Soldier made it her duty to help others

Soldier made it her duty to help others
Soldier made it her duty to help others

Command Sgt. Maj. Paula Norris was described as a people person who never failed to offer a smile when it was most needed.
Command Sgt. Maj. Paula (Hogg) Norris wore many different hats.
She was to be remembered today as a soldier and a friend, as a mother and a sister, as a leader in her community.
Ms. Norris, a logistician/engineer with the 194th Engineer Brigade of the Tennessee Army National Guard, died Monday at her home in Martin.
A military service with honors set for today at 1 p.m. at the Union City Civic Auditorium was expected to draw a large crowd of soldiers who knew and respected Ms. Norris for her leadership and guidance through the years.
Several tributes have been posted to Ms. Norris’ Facebook page since her death.
They include memories shared by fellow soldiers and longtime friends — one of whom referred to her as “a big sister” and another who thanked her for her “mothering words of wisdom.”
Staff Sgt. Deborah Davis, who carpooled every day from Martin to Jackson with Ms. Norris, remembered her as “a people person” who was always willing to help others — especially other soldiers.
“Nothing was more important to her than taking care of soldiers and she treated that with the most importance,” Ms. Davis said. “She was just a people person and you just loved Paula. She was a great individual.”
She said even though Ms. Norris worked in supply now, she would go above and beyond to help whenever a need arose.
“If a soldier knew her and needed help, she didn’t care if it was pertaining to supply or not. She would help. If she couldn’t help, she would get them to the right people,” she said.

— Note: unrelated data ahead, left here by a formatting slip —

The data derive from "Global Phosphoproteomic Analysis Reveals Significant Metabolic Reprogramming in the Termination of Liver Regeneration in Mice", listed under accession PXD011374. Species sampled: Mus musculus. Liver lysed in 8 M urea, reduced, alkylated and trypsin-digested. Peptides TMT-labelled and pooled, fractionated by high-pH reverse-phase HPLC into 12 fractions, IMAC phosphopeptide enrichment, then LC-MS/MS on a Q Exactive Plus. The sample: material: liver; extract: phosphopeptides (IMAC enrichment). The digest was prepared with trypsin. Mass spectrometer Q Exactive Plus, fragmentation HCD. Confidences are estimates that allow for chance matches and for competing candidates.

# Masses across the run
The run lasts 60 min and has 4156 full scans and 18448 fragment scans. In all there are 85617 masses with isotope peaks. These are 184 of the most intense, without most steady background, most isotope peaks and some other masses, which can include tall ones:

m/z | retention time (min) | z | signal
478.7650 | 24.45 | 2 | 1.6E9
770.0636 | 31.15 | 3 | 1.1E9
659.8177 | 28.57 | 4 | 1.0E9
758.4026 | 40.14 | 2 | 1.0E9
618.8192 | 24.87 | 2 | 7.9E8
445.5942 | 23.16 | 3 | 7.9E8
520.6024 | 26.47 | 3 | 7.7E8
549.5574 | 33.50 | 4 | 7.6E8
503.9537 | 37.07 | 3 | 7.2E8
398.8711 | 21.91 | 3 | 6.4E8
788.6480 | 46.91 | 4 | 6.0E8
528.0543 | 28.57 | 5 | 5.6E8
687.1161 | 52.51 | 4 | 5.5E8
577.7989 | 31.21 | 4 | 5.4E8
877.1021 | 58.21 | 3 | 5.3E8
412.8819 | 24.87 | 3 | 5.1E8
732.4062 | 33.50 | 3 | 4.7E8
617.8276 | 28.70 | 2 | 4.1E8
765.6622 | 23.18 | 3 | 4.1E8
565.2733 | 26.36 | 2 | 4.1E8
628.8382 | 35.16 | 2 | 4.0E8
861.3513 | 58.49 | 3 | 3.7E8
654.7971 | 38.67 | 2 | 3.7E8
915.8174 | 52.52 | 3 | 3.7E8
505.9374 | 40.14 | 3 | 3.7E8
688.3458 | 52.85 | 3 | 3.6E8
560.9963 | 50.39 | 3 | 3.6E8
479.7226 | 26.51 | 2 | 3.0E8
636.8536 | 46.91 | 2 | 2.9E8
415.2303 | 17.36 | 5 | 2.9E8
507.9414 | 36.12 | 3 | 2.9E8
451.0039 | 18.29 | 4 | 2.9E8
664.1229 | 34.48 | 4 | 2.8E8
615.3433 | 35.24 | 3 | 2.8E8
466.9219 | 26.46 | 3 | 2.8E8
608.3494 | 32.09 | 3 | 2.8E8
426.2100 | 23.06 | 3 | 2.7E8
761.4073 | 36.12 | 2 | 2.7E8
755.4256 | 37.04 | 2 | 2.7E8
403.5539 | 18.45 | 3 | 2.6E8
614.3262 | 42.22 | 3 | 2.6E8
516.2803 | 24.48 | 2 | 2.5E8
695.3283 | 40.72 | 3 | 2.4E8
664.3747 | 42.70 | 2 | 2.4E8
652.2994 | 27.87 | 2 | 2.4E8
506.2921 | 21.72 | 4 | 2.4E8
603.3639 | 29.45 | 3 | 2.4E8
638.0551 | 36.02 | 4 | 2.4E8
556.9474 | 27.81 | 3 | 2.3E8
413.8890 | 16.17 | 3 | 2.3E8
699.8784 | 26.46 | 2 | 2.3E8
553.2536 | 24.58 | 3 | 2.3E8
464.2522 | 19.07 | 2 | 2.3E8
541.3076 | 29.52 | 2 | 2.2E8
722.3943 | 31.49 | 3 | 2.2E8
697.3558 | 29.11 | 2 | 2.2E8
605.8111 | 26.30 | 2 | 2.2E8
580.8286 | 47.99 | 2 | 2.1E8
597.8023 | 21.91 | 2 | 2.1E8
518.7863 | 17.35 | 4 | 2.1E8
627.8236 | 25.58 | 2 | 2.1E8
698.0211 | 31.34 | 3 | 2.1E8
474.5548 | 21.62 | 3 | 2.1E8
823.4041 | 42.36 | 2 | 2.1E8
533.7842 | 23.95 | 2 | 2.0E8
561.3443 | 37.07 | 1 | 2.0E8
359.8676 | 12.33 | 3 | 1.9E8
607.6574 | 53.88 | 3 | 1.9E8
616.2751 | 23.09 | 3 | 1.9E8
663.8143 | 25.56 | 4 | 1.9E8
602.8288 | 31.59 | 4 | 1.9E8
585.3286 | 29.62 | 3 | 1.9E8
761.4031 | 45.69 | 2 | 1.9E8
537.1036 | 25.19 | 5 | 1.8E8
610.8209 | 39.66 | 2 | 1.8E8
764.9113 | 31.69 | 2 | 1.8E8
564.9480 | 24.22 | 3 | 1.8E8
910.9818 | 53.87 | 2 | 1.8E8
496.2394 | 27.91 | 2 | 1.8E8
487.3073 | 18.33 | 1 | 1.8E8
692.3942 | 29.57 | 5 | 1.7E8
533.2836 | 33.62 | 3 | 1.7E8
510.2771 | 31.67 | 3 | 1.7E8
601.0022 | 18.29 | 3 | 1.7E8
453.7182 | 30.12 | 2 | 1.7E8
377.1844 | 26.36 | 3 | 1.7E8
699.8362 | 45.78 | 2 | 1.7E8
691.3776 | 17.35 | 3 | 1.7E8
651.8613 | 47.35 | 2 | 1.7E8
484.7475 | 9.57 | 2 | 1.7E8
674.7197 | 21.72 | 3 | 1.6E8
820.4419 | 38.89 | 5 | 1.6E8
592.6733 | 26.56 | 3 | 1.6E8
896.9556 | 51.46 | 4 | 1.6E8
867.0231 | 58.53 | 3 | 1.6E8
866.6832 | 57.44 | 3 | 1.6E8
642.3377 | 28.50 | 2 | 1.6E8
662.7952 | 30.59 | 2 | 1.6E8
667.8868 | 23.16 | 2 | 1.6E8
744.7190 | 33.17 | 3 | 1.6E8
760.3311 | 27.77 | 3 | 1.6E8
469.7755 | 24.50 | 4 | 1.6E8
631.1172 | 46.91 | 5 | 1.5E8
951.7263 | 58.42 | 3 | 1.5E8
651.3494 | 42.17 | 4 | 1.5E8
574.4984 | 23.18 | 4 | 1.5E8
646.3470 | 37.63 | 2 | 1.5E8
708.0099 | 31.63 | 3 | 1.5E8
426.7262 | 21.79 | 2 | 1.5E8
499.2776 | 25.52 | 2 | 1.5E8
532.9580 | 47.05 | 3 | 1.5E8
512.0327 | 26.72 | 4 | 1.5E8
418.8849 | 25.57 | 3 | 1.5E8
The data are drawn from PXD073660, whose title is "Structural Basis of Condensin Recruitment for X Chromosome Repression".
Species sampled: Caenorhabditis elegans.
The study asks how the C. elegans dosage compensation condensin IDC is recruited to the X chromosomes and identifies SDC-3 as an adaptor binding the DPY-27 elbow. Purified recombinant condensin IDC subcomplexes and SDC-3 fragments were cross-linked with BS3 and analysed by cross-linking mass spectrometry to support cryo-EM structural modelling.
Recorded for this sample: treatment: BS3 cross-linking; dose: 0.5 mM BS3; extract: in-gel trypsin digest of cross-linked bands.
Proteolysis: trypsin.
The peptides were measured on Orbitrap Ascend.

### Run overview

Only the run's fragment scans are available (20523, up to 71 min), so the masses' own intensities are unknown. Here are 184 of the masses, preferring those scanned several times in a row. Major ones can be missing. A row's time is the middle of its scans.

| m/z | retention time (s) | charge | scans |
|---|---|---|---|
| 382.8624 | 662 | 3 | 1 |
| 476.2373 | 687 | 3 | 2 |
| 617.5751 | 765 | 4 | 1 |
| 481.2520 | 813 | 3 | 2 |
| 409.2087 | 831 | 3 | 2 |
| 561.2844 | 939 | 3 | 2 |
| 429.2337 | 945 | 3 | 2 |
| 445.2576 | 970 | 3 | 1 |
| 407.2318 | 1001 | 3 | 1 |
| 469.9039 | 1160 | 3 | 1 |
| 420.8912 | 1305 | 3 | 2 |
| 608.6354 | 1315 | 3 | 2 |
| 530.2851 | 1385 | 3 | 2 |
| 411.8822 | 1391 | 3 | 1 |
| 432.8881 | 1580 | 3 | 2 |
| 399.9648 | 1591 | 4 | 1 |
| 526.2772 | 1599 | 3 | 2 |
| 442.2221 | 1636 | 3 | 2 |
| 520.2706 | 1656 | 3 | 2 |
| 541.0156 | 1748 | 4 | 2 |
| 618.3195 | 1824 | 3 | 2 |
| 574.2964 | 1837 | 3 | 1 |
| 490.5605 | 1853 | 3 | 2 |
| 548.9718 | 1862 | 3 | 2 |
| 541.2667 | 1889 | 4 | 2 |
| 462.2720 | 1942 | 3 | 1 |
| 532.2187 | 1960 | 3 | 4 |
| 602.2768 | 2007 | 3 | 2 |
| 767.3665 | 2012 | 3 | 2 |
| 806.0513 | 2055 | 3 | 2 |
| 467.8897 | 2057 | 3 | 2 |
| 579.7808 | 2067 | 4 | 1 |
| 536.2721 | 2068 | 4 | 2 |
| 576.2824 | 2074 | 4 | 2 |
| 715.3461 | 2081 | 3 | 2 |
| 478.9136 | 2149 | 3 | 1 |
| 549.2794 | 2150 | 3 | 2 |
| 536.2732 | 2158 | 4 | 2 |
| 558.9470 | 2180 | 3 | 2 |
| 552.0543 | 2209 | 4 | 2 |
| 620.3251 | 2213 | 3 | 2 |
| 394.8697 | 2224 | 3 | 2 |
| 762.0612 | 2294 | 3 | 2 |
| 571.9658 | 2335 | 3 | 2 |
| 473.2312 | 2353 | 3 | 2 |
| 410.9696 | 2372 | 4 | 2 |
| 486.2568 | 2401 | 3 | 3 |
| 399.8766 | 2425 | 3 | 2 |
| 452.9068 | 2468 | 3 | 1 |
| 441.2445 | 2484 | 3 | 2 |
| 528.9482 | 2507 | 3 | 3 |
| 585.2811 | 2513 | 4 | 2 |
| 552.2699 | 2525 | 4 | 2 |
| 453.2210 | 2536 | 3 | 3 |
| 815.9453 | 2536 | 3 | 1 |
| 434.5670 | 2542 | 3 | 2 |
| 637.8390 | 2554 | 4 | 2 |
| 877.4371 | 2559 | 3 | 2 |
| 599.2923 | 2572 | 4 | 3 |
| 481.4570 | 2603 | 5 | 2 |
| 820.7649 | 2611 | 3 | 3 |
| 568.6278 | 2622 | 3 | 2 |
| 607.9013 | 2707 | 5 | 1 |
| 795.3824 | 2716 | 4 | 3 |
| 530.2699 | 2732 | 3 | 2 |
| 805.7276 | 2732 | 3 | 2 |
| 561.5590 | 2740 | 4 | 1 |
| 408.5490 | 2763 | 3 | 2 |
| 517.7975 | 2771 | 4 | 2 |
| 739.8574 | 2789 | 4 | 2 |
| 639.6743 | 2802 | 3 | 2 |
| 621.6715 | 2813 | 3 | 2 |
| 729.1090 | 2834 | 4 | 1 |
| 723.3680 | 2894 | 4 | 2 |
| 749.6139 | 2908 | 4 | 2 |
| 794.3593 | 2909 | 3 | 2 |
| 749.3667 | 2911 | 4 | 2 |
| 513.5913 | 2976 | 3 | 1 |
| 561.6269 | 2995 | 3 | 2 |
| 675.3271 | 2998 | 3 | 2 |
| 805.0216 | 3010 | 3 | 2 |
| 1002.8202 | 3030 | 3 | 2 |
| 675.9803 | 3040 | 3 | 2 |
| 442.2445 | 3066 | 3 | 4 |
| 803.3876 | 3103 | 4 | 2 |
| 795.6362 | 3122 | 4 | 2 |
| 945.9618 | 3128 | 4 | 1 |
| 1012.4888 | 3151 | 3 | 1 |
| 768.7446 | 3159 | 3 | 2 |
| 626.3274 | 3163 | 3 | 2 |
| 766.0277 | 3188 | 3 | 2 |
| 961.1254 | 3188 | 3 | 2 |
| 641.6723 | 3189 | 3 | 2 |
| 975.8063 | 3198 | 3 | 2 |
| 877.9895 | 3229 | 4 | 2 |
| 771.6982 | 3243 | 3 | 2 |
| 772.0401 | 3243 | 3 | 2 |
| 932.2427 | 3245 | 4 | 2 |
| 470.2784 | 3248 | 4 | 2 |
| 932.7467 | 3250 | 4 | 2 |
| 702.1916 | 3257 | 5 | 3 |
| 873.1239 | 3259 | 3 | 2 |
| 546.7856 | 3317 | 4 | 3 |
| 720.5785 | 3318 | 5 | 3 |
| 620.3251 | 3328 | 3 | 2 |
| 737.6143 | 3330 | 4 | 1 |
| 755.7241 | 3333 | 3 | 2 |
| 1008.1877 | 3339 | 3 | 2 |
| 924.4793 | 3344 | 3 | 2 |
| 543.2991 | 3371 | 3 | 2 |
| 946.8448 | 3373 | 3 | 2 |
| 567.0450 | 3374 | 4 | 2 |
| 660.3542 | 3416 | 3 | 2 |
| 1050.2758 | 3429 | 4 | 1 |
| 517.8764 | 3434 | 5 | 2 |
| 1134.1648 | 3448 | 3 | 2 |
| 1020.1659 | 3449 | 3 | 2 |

“Everything was important to Paula, no matter how menial it might have been to anybody else,” she added.
Ms. Davis said her friend was well-known for the saying “Level 4 911” — which always meant she “was on the track to doing something important.”
National Guard Staff Sgt. Chuck Sadler, who now serves as a recruiter for Weakley County and a guest ROTC instructor at the University of Tennessee at Martin, said Ms. Norris had worked her way up through the ranks and was highly respected by her peers.
“She came up through the ranks. … She had done it all,” he said.
Sadler recalled being contacted by Ms. Norris about deployment on different occasions in the past decade.
She had handpicked a few fellow soldiers and he was among them.
The first time was in 2003 when the 155th Engineers from Waverly were mobilized and ended up at Fort Campbell rather than Iraq. The call came again in April 2004 when the 194th was deployed and Sadler and the others who had served with her in 2003 “jumped on board” to serve alongside her in Iraq.
He went again in 2009 for another deployment to Iraq.
“She made a phone call and us boys did not hesitate to follow her anywhere she wanted to go,” he said.
He remembered Ms. Norris as someone who was well liked by other soldiers and very knowledgeable.
“She took care of us,” he added. “I’d do anything for Paula.”
Maj. Gen. Mike Maloan knew Ms. Norris well and worked with her during her 28 years in the National Guard.
In civilian life, he serves as chancellor of the 27th Judicial District, which includes Obion and Weakley counties.
“The Tennessee Army National Guard is saddened at the loss of Sgt. Maj. Paula Norris,” Maloan told The Messenger. “Paula touched the lives of many soldiers during her 28 years in the Tennessee National Guard. Our sympathy goes out to her family and we offer our support.”
Also active in the community, Ms. Norris was involved in fighting another type of battle at the time of her death: She was serving as honorary chairman of Weakley West Relay for Life, a benefit for the American Cancer Society.
She spoke just last week at the event’s survivor’s dinner in Martin, where she explained that she wore a yellow bracelet for cancer survivors — one of whom is her mother, Mary Lou Hogg of Samburg — and another for “the soldiers I’ve left on the battlefield.”
Katrina Cobb, chairman of Weakley West Relay for Life, extended sympathy to Ms. Norris’ family after receiving the sad news of her death Monday.
“Paula was a great inspiration to all of us — both through her service to our country and through her fight against cancer,” Ms. Cobb said. “We ask God to comfort her family and friends at this time of loss and pledge to honor her memory in this continuing battle.”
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Chris Menees is a staff reporter for The Messenger in Union City. She may be contacted by e-mail at cmenees@ucmessenger.com.

wcp 5/26/11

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